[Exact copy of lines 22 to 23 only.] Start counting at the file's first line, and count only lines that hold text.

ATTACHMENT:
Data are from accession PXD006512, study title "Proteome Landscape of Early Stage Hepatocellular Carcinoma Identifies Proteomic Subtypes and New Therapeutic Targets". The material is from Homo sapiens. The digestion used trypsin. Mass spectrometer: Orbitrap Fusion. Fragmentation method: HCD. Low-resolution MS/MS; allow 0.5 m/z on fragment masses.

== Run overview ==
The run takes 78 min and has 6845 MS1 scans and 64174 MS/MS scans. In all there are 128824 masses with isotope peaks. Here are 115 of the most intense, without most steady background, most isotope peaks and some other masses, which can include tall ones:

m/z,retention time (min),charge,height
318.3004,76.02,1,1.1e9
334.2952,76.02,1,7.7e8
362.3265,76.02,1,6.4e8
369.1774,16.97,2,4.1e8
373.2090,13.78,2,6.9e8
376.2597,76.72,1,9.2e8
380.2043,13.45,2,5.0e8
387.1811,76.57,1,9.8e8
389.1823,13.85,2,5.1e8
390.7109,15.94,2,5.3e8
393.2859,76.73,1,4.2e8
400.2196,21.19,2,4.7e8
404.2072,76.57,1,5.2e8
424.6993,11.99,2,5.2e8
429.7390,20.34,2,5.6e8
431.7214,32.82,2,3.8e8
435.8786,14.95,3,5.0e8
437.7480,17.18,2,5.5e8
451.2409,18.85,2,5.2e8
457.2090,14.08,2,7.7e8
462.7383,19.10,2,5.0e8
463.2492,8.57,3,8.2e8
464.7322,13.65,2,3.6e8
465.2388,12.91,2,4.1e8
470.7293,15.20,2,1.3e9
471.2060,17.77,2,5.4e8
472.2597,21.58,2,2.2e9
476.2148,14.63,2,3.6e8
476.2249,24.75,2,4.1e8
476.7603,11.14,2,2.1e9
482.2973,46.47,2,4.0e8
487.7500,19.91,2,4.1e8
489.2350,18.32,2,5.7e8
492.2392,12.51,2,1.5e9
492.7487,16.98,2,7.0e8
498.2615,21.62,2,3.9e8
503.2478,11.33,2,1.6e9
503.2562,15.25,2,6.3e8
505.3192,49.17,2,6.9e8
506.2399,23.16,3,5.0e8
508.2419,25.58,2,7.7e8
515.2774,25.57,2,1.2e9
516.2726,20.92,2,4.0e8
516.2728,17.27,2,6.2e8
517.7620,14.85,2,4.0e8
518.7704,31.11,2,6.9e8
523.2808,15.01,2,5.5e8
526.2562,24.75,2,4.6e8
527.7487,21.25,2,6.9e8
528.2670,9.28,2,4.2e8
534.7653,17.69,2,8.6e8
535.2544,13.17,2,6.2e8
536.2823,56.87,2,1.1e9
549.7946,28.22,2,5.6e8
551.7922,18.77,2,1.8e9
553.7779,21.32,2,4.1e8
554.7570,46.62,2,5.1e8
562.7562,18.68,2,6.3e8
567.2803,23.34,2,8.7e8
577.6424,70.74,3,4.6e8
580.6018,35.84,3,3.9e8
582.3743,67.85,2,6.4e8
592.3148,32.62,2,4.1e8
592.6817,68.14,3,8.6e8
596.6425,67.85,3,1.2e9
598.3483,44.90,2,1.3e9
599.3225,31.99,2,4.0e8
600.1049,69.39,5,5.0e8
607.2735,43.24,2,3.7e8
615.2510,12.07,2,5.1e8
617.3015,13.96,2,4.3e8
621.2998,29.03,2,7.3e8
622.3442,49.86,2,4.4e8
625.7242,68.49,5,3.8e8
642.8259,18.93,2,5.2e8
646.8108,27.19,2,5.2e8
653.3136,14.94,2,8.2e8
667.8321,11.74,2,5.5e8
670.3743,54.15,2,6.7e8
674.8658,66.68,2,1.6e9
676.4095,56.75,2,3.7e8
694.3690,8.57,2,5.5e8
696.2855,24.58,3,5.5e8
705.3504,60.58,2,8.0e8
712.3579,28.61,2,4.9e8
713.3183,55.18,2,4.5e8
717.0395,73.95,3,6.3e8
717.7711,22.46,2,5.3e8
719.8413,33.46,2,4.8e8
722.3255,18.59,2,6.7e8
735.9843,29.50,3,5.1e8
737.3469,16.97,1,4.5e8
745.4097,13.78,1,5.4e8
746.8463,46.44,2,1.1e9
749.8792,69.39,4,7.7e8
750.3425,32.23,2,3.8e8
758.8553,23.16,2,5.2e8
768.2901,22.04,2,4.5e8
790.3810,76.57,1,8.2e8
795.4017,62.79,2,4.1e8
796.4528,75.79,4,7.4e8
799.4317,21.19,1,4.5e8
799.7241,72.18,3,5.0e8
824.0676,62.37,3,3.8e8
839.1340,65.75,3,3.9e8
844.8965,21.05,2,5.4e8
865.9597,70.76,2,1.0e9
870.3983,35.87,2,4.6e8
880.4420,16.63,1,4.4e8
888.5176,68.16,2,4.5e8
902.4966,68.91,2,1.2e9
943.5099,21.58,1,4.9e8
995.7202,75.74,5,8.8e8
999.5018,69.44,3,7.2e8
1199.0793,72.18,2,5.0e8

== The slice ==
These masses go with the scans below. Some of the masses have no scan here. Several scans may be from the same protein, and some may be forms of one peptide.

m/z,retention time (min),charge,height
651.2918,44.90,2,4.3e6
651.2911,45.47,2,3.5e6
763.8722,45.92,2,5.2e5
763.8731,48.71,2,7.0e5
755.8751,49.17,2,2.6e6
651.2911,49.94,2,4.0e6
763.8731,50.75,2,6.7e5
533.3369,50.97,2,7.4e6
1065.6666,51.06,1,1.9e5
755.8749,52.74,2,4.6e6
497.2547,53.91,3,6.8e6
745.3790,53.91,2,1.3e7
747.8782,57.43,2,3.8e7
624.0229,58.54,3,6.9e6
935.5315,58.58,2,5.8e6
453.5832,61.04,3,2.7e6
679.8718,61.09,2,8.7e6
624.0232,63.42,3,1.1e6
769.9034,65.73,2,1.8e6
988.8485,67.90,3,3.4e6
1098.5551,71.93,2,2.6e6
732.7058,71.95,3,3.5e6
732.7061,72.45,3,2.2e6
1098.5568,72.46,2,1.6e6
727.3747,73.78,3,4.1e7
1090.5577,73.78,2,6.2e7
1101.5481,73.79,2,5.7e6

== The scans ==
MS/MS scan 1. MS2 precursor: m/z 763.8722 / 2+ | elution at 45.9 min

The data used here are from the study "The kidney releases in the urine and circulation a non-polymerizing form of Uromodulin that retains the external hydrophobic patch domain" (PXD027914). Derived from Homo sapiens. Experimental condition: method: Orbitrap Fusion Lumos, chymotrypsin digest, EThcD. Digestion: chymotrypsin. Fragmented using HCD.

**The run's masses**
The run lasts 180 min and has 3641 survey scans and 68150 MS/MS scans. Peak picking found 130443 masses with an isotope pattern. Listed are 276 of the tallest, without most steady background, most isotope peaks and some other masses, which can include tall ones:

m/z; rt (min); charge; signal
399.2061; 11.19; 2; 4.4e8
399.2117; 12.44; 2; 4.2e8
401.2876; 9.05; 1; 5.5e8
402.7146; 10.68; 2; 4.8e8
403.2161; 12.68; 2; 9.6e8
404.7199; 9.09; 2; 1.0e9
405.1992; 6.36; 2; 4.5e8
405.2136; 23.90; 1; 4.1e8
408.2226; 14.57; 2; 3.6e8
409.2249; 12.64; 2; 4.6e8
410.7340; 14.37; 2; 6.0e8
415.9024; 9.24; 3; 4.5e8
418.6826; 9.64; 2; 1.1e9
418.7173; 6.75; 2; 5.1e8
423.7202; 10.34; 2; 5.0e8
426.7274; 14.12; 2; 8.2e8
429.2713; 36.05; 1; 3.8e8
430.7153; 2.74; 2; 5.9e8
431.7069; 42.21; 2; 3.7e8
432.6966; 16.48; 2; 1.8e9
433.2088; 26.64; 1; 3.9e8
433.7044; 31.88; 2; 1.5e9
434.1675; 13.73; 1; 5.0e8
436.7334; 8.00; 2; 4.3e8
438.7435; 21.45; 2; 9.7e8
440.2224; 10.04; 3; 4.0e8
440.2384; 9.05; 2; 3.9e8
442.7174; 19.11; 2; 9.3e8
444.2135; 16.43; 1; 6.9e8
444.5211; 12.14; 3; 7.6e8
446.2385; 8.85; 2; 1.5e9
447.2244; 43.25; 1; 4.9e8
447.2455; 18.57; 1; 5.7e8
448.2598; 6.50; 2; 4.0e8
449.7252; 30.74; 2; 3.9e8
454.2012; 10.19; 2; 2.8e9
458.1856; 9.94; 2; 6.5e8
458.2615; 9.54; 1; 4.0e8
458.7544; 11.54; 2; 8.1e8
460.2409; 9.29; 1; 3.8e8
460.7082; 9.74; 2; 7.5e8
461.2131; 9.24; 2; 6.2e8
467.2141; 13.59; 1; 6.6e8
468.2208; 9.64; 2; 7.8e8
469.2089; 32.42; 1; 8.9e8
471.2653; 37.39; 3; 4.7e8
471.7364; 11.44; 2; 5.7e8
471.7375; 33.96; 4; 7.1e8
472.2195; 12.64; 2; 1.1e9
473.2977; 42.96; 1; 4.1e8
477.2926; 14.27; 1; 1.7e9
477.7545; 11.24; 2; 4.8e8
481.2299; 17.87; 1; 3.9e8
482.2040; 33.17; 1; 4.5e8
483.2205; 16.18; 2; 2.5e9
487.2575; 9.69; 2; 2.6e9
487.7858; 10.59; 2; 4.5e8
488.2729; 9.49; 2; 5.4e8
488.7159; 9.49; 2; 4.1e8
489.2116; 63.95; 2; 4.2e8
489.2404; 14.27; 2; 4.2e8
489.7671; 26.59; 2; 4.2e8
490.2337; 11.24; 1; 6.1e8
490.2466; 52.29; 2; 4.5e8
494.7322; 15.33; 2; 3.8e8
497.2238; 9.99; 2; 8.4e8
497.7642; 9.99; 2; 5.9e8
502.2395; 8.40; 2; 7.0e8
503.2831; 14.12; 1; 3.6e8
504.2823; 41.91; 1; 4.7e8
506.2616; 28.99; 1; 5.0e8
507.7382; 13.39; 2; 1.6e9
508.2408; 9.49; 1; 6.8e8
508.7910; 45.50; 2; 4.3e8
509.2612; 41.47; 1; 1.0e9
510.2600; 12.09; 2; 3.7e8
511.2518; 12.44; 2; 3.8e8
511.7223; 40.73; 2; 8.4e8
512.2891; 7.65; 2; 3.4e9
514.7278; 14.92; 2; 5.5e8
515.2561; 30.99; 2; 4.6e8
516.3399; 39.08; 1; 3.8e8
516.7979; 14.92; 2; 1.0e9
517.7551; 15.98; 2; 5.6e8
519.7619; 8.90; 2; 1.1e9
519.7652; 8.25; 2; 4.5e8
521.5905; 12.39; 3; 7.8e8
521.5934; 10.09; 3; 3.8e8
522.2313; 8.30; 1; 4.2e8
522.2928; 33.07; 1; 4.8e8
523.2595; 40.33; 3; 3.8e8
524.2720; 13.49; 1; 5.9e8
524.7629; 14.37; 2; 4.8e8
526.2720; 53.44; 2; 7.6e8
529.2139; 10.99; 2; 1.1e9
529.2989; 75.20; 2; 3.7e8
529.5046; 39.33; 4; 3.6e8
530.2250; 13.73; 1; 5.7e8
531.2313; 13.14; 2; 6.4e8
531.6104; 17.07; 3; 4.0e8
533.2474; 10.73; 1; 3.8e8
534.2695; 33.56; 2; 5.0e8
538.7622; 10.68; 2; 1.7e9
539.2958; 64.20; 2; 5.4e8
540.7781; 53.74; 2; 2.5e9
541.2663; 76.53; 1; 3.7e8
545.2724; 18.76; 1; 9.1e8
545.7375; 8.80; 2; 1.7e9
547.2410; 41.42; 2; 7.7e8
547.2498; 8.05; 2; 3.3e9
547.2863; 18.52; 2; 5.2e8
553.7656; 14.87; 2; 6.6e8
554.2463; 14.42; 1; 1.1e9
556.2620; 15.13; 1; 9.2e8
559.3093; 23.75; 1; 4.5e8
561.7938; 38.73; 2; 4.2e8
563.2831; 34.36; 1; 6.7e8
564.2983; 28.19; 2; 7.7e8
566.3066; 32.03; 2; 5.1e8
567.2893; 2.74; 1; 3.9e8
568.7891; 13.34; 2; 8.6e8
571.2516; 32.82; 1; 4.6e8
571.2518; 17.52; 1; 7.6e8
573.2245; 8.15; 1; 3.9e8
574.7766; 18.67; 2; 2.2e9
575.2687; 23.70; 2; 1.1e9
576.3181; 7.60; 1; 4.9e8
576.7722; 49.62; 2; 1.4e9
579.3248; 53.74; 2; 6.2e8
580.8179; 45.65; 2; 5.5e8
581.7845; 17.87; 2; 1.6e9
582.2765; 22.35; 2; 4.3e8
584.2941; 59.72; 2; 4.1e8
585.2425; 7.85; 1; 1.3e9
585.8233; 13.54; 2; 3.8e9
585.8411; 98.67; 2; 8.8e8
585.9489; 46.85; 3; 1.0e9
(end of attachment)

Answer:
437.7480,17.18,2,5.5e8
451.2409,18.85,2,5.2e8